Urinary tract infections: Fact of life or severe health risk? The difference likely depends on the patient’s age, and gender.
Women become more prone to developing urinary tract infections (UTIs) as they grow older, and those who are postmenopausal are most vulnerable. One in 10 women aged 65 and older report having at least one UTI a year, according to the National Library of Medicine. Nearly one-third of women older than 85 experience one annually.
For many of these women, the infection creates health risks well beyond the urinary tract. Now is an appropriate time to understand the serious side effects of UTIs among older women – November is National Family Caregivers Month, an observance of the caregivers in our lives and a reminder to look out for the elders we love.
UTIs, Like All Infections, Can Become Serious
Untreated, a UTI can spread from the bladder to the kidneys and bloodstream, and cause confusion that can lead to injury or distress. If you or someone you care for is an older woman, recognizing the symptoms can make the difference between over-the-counter medicinal treatment or long-term hospital care.
These 4 Conditions Can Result From UTIs in Older Women
Here are the major complications to look out for.
- Confusion and delirium – Research has shown women older than 70 and those with dementia are at higher risk of suffering confusion from a UTI. This may be because the inflammation from a UTI has a better chance of affecting the brains of the elderly. Also, the patient may simply be unable to communicate her symptoms. Up to half of people with dementia visit an emergency room in a given year, and the most frequent diagnosis is a UTI, according to the National Library of Medicine.
- Bladder infection – Most UTI infections reach the bladder. However, because UTIs are more common among older women, and may take longer to diagnosis, the bladder could suffer more damage. An untreated UTI can lead to a bladder infection.
- Kidney Infection –Untreated, a UTI-related bladder infection will travel to the kidneys. A sudden, severe kidney infection (pyelonephritis) can cause permanent kidney scarring and damage.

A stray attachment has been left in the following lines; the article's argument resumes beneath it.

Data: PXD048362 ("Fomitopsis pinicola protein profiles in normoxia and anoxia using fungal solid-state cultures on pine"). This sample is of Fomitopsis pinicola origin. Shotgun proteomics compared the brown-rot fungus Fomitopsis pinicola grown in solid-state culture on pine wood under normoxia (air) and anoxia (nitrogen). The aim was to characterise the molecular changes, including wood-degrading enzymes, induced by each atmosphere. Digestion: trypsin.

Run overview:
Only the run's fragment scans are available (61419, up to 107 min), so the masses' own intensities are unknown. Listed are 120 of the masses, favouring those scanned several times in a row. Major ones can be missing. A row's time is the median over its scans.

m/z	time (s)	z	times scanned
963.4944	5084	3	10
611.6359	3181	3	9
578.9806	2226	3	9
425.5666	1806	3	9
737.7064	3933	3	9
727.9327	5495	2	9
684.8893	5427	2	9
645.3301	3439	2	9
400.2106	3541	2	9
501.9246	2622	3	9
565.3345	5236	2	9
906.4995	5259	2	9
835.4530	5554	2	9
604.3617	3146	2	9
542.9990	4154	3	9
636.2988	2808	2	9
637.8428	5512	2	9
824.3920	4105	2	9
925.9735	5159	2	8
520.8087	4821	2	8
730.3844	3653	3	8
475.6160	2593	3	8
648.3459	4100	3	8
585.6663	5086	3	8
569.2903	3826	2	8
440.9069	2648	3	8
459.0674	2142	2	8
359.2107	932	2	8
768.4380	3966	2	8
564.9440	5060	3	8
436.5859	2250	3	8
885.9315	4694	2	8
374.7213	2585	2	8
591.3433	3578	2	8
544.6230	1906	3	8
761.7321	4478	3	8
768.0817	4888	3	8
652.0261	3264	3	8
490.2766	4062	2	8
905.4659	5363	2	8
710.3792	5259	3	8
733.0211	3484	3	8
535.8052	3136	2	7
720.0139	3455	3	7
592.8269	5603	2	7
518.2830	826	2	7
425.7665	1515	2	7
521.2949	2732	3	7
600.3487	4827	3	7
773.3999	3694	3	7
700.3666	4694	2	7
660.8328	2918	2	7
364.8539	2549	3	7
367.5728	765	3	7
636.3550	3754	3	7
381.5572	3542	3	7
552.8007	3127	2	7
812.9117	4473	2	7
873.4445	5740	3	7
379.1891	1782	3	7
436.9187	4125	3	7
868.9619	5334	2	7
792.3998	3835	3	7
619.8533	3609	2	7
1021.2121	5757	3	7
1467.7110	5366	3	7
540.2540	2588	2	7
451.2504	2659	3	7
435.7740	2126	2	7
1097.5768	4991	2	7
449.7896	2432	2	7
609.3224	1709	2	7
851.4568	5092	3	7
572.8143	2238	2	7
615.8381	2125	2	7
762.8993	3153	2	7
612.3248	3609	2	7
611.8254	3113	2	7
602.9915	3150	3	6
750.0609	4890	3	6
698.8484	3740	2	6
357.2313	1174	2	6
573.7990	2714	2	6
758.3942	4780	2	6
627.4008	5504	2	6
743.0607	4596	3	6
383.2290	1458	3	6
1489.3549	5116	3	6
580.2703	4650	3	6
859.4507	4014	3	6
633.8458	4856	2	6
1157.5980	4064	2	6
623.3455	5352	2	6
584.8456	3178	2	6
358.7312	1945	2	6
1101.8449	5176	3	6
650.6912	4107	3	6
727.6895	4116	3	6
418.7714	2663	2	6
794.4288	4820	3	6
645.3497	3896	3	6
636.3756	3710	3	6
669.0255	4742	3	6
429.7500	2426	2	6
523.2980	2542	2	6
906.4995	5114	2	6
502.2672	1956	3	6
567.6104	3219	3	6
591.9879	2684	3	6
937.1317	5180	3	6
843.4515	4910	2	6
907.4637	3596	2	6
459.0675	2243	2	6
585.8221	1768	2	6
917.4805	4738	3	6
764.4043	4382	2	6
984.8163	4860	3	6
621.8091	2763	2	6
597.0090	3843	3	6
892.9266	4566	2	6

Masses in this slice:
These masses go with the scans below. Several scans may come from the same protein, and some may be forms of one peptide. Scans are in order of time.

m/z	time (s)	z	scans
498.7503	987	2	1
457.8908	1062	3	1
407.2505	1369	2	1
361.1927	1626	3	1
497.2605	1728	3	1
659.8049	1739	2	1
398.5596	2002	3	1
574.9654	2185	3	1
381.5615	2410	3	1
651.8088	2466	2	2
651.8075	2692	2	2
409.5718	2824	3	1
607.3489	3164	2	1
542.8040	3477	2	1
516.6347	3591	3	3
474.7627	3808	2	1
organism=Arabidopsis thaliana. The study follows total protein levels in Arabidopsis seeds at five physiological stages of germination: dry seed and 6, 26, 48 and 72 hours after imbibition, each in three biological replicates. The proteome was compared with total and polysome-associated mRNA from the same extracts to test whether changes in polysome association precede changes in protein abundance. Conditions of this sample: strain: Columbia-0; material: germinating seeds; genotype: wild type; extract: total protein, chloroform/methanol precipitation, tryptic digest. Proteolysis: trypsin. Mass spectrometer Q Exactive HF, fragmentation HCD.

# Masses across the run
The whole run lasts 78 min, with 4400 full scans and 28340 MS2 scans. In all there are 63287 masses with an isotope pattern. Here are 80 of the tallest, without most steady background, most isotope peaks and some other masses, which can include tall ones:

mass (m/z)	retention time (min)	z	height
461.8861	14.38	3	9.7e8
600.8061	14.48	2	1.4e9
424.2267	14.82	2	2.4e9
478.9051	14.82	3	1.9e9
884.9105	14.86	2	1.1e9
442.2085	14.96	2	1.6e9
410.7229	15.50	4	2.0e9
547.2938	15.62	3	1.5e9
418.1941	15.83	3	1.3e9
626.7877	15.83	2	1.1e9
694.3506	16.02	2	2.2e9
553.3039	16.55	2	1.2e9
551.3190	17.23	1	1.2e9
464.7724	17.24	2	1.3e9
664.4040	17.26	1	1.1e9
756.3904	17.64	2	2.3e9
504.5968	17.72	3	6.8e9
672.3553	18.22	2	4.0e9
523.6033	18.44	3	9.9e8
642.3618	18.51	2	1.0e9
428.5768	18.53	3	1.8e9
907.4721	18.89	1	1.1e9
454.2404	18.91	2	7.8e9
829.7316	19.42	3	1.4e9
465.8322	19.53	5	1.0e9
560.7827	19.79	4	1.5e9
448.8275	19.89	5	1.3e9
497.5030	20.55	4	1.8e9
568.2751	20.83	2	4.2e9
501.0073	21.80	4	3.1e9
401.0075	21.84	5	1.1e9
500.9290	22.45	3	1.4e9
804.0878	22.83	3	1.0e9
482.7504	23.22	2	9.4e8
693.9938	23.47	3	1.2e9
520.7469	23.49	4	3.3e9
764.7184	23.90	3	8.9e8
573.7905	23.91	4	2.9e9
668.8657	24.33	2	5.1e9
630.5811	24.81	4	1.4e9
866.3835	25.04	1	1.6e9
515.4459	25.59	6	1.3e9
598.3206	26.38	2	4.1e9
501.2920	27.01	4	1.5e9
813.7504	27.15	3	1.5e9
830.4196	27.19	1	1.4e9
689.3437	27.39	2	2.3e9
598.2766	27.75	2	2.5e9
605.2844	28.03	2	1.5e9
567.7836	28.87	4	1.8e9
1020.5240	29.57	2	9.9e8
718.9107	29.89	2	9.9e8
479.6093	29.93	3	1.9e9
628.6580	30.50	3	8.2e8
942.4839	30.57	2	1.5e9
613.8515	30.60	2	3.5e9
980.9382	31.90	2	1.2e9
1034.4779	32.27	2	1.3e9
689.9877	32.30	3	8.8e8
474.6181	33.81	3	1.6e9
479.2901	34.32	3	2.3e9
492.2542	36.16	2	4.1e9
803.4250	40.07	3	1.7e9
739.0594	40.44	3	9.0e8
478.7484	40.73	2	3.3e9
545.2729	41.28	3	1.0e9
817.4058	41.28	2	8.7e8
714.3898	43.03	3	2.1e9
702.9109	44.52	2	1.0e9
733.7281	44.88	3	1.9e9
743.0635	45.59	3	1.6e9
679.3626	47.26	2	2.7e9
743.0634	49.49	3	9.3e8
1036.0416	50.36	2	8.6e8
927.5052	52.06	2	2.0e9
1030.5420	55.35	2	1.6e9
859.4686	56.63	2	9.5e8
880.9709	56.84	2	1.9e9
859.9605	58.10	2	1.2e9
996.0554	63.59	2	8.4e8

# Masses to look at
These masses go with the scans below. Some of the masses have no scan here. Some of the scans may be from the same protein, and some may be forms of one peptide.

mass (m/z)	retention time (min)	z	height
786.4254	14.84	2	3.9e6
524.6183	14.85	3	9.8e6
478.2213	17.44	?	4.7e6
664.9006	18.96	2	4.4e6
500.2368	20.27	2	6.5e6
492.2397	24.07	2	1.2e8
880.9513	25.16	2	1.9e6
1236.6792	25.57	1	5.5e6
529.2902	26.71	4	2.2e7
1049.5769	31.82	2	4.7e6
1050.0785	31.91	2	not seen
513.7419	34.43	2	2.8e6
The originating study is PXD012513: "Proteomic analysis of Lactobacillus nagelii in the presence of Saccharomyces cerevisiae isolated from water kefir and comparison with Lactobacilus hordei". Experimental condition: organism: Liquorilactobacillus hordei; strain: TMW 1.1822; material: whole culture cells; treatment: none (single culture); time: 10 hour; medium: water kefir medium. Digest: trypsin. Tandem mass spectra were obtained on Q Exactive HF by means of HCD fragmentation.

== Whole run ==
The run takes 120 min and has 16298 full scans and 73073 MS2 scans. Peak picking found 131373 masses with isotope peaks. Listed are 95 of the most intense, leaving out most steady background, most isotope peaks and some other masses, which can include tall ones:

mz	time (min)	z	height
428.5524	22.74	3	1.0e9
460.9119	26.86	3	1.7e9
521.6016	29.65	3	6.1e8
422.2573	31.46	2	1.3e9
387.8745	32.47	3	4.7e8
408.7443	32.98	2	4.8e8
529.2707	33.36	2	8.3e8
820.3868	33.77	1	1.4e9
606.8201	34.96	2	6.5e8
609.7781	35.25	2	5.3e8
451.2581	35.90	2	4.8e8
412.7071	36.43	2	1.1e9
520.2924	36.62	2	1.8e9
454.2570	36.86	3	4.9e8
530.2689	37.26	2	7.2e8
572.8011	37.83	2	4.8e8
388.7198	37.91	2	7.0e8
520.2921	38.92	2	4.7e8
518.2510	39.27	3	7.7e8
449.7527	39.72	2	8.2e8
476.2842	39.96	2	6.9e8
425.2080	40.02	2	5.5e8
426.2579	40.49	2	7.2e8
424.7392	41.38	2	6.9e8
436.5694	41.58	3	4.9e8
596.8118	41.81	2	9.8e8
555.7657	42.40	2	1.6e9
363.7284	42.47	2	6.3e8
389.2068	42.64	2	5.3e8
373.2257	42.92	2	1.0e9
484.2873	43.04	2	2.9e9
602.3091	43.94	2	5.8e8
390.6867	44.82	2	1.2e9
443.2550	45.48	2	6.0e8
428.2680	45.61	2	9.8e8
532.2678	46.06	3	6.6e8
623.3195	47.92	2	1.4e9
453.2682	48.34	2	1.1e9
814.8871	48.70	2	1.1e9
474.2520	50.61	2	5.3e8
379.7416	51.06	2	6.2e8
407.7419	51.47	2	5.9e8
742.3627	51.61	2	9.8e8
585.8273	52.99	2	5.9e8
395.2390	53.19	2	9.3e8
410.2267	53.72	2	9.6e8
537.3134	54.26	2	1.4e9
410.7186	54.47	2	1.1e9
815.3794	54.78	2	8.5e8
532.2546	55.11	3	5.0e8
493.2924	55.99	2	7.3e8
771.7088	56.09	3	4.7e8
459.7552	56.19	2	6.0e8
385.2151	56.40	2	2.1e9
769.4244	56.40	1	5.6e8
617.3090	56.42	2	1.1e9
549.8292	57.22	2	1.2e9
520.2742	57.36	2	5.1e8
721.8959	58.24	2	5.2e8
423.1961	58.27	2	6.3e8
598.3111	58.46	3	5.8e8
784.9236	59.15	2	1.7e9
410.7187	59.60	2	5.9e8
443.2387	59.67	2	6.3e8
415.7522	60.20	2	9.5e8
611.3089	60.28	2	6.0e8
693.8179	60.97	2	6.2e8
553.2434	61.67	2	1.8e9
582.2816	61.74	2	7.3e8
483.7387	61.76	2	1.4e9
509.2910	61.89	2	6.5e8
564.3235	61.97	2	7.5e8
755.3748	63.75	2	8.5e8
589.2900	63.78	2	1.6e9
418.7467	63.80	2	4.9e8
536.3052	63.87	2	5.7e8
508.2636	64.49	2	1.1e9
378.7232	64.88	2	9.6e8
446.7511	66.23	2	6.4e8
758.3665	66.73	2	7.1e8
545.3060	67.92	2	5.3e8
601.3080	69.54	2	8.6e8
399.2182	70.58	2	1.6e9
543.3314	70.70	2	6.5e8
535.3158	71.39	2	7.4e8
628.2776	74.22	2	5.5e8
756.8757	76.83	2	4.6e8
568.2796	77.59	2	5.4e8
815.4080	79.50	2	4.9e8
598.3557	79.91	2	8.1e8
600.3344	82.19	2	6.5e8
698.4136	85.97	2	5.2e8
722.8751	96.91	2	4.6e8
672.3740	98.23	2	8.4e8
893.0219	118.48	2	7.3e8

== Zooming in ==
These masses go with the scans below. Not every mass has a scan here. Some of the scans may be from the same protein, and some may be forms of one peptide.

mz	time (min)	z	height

- Sepsis –A prolonged, untreated UTI could result in a potentially life-threatening form of infection called sepsis. This risk heightens if the infection has travelled to the kidneys.
Why Older Women Are More Vulnerable to UTI Damage
UTIs become more serious as women age because the good bacteria that fight infections in our bladders and urinary tracts – part of the microbiome – can weaken with time.
This inability to fight infection occurs for a number of reasons. A decline in the female hormone estrogen is a major factor because its acidic presence in the vagina discourages bad bacterial growth and makes good bacteria healthier.
After menopause, estrogen levels drop, and the tissue between the urethra and vaginal opening lose that acidity. Without that acidic barrier, bad bacteria can more easily grow and work its way up the urinary tract.
Weakened pelvic floor muscles, a common condition among postmenopausal women who have had children, also contribute to higher UTIs. This is because a weak pelvis makes it harder to completely empty out the bladder, and bacteria breed well inside inactive urine.
Take UTIs Seriously, Before One Becomes Serious
The most common symptoms of a UTIs include pain and burning during urination, sudden increases in frequency or urgency, and pain or tenderness in the pelvis. Here are a few easy steps to keep bacterial infections at bay:
- Drink lots of water to flush out bad bacteria, but don’t overdo it. Aim for urine that is pale yellow to gold.
- Post-menopausal women can apply low-dose vaginal cream to support the tissue and maintain good bacteria.
- Eat high-probiotic food, which supports good bacteria. Cranberry supplements and juice are recommended for women prone to UTIs.
- Consider the supplement D-Mannose, which sticks to the receptors in the bladder that attract UTI-causing bacteria.
This month, make UTI awareness a cause among your family and friends, and keep the awareness alive throughout the year. UTIs tend to be more common in warm weather, for example, and those we care for will need us then, too.
To learn more about UTIs, signs, and treatment, click here.